Shriek of the Week: Beck, “Blue Moon”
My first thought was simply to direct you to read what I wrote a few days ago about Beck’s latest album, Morning Phase, here. Or to just stream “Blue Moon” below.
On further reflection, I wanted to add just a few things (though I strongly encourage you to read that prior post). The first is to mention a few specific songs that are early standouts to me: “Morning”, “Say Goodbye”, “Turn Away”, and, my favorite, “Don’t Let It Go”.
The second is a touch that I only became aware of after receiving the physical vinyl (which I did on Tuesday) and is so extraordinary it must be mentioned. As is customary, the album comes with a card with a web address and a code to download the album. Once downloaded, the album title reads as “Morning Phase (The Vinyl Experience)”, though I didn’t think much of it. Here’s what’s amazing: This particular digital version of the album is made to sound like a record. There is the faintest crackling between songs, which occasionally you can even hear during the quiet moments in certain songs. Then, between “Unforgiven” (the last song on side A) and “Waves” (the first song on side B) there is an extra long pause (the break as the record is flipped) followed by the sound of the needle dropping onto the record. Finally, at the end of the last song, “Waking Light”, before the track ends you can hear the “runout” that you would normally only hear on the record version. That Beck went to all this trouble for his vinyl enthusiasts is … well, it’s the kind of thing that makes him a special artist.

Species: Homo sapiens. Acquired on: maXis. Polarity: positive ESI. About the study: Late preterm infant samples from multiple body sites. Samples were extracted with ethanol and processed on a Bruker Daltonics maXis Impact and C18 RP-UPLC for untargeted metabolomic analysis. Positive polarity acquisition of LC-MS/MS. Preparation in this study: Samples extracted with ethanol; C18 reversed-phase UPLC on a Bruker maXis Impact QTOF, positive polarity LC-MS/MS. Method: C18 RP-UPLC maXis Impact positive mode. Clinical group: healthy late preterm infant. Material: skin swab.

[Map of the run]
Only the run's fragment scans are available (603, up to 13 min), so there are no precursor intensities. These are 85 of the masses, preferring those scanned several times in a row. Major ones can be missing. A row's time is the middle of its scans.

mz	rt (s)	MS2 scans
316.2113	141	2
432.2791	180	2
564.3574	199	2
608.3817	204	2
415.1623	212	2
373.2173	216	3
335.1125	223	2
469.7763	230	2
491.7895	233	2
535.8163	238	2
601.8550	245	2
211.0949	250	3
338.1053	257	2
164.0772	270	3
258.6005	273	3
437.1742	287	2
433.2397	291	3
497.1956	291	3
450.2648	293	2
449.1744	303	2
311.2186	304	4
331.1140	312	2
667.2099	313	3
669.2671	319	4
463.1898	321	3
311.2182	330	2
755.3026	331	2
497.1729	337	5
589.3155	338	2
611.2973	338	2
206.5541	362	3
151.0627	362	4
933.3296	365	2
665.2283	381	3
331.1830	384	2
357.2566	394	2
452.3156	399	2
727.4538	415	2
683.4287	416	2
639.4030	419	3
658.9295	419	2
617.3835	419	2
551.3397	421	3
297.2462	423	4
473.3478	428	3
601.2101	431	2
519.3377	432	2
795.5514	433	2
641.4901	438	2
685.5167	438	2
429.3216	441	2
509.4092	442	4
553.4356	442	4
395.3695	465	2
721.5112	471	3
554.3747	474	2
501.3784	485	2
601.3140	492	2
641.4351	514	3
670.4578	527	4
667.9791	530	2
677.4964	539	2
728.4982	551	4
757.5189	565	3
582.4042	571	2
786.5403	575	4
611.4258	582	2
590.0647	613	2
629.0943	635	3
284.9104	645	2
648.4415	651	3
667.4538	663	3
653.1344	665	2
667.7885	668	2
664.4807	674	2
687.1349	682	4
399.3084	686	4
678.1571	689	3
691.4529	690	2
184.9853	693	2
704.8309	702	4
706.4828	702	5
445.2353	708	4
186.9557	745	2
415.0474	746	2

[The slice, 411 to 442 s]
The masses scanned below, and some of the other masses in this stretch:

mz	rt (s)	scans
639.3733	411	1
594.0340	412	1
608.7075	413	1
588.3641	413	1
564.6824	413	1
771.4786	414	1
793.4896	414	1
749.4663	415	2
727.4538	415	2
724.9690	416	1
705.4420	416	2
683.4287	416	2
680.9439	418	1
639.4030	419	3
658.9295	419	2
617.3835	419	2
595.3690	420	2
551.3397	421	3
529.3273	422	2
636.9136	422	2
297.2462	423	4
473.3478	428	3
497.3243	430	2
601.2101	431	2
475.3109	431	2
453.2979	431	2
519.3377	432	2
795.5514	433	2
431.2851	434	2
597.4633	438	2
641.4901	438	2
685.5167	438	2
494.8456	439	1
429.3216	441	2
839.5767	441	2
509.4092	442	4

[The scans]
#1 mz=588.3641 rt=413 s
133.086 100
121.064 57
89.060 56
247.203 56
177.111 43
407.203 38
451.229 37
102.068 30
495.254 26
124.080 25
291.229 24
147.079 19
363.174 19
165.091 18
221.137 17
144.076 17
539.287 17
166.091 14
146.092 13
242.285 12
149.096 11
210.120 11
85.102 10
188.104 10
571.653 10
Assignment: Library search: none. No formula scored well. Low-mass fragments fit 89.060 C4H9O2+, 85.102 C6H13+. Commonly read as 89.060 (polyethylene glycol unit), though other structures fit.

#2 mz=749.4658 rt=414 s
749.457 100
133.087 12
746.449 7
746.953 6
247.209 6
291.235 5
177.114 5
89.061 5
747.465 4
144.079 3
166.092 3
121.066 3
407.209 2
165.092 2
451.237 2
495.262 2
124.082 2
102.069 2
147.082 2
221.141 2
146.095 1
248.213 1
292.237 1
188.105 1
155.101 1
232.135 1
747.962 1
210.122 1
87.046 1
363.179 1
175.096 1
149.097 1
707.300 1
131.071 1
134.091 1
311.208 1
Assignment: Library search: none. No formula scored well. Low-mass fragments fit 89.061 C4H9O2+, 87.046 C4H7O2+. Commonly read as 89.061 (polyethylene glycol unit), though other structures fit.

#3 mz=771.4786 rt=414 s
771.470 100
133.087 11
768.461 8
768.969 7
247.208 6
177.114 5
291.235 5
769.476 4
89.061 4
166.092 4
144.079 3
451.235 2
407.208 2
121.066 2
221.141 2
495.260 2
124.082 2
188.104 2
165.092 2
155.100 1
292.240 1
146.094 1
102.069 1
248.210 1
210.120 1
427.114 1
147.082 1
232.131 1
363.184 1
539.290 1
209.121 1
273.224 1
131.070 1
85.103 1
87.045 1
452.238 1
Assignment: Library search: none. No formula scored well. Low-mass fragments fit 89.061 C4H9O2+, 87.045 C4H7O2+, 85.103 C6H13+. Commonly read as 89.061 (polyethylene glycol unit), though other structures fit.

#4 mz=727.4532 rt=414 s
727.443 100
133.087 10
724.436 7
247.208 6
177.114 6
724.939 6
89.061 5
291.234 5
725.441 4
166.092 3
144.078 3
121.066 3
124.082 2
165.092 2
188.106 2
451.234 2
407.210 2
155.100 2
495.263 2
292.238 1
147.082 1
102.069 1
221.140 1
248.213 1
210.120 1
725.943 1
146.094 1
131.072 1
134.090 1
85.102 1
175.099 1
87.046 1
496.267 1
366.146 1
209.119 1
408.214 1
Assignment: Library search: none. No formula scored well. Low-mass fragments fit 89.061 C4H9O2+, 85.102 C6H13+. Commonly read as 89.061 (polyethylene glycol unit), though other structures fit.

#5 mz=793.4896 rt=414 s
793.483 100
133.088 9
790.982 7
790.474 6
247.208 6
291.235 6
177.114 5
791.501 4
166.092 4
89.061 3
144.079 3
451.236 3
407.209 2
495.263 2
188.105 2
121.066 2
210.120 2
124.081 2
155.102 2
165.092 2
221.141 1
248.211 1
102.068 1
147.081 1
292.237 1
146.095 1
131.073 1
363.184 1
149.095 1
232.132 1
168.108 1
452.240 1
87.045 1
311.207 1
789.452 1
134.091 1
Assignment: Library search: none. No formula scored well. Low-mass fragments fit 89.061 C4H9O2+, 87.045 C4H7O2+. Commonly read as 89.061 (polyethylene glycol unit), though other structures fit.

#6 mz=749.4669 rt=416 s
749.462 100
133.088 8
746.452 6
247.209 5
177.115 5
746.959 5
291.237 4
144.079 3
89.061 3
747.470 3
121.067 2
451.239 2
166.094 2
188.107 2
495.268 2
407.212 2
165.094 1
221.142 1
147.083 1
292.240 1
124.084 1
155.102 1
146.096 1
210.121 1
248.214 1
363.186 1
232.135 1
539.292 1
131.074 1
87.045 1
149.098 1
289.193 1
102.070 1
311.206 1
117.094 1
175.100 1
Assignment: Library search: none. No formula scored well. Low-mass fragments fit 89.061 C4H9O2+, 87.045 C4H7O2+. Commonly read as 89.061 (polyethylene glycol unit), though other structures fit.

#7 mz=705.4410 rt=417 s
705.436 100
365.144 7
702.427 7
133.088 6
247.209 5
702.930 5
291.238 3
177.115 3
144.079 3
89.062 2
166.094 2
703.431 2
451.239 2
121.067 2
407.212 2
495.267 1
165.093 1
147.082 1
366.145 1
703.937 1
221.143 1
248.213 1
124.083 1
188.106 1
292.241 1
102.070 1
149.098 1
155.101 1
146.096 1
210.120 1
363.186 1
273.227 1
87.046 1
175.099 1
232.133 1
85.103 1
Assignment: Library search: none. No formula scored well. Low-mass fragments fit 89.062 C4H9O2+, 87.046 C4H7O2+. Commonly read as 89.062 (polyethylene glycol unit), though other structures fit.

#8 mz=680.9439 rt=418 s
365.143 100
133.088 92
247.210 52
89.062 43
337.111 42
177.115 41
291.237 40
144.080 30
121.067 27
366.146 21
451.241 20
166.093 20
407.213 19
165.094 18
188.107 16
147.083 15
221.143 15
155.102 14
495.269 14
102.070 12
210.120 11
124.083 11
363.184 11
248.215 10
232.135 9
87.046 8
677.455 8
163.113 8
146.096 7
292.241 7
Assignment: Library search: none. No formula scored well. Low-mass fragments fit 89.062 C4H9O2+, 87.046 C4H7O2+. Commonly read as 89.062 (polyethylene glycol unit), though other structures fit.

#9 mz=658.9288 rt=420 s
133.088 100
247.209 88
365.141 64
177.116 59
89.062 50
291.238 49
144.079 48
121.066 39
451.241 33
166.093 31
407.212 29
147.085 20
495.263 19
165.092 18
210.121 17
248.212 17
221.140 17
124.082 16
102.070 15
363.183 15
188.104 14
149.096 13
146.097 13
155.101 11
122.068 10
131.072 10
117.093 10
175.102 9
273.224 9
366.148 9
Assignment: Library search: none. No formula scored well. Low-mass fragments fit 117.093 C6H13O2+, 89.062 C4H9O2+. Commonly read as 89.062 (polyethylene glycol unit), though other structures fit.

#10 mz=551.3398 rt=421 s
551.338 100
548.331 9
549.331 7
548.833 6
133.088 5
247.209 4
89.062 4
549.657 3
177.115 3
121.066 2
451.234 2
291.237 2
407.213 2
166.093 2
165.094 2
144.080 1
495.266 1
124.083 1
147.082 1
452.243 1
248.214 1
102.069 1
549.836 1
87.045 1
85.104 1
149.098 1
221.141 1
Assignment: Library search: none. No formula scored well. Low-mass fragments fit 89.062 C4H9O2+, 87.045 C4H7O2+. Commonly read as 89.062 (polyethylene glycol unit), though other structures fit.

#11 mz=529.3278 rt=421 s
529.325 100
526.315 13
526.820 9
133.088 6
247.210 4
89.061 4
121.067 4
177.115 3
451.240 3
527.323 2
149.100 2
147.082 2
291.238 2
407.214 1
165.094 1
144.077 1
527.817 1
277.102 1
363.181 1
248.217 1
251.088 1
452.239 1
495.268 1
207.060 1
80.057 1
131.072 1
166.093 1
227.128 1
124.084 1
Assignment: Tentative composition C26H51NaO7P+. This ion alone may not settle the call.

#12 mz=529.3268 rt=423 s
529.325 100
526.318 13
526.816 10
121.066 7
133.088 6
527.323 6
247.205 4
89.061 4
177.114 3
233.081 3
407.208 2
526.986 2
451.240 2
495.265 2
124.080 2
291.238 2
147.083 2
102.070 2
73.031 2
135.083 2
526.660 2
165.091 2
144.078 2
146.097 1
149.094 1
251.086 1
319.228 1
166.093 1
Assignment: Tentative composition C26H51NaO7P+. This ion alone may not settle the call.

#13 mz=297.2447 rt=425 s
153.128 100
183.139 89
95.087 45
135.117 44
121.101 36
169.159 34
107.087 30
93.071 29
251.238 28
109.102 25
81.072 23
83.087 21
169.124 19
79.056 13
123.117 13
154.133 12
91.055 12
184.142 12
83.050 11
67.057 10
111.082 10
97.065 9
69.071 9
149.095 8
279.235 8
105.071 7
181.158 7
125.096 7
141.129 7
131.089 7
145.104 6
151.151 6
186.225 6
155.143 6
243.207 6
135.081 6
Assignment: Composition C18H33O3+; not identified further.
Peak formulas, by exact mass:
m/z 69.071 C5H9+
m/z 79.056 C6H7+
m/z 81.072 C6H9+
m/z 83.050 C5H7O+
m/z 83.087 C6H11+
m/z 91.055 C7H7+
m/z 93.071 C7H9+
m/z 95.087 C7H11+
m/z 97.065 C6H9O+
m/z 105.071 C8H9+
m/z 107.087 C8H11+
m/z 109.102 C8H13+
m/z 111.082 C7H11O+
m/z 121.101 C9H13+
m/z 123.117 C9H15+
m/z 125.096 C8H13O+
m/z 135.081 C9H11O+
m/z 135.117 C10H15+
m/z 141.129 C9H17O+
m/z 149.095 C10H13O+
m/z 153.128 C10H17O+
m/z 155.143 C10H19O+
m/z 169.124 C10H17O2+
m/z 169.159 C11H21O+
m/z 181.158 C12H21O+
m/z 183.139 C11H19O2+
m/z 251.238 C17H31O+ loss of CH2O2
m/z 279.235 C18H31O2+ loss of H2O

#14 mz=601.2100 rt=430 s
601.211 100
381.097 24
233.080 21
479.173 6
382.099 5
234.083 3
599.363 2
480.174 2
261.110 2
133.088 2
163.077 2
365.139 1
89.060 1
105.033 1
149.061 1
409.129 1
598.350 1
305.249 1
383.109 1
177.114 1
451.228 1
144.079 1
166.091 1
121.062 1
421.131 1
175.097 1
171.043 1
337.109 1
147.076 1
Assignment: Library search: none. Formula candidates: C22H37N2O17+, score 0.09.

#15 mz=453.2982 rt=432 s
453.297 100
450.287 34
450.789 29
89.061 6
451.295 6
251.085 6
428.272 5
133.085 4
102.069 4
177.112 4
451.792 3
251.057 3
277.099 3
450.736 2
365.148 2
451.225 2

Lastly, though I and just about everyone else (including Beck himself) have compared Morning Phase to Sea Change, the one thing I did not do until yesterday was go back and listen to Sea Change. After listening again, I’m confident in my statement based on prior recollection that although both are downbeat, melancholy records, Sea Change conveys depression while Morning Phase conveys an overall calmness of being. What I didn’t recall though is that several of the songs on Sea Change contain a powerful yearning that you don’t hear on Morning Phase. A song as sad as “Lost Cause” isn’t just sad, it’s desperate. Beck says he’s “tired of fighting for a lost cause” yet there’s more forcefulness in his voice and instrumentation than you hear on Morning Phase. This is even more true at the end of the record, especially on one of my favorite songs, “Sunday Sun”. Again there is desperation, but also life in his voice, and a much wider array of instrumentation than anywhere on Morning Phase. Sunday Sun features crashing cymbals – a sound that would be completely out of place on the new record. After listening to both, I would say that Sea Change requires the listeners deep attention and takes something out of him or her, while Morning Phase is more reassuring. I’m not sure which I prefer – it’s probably mood dependent.
So, the takeaway is this: Listen to Morning Phase in its entirety, preferably more than once. You won’t regret it. And in the meantime stream Blue Moon below.
Beck – Blue Moon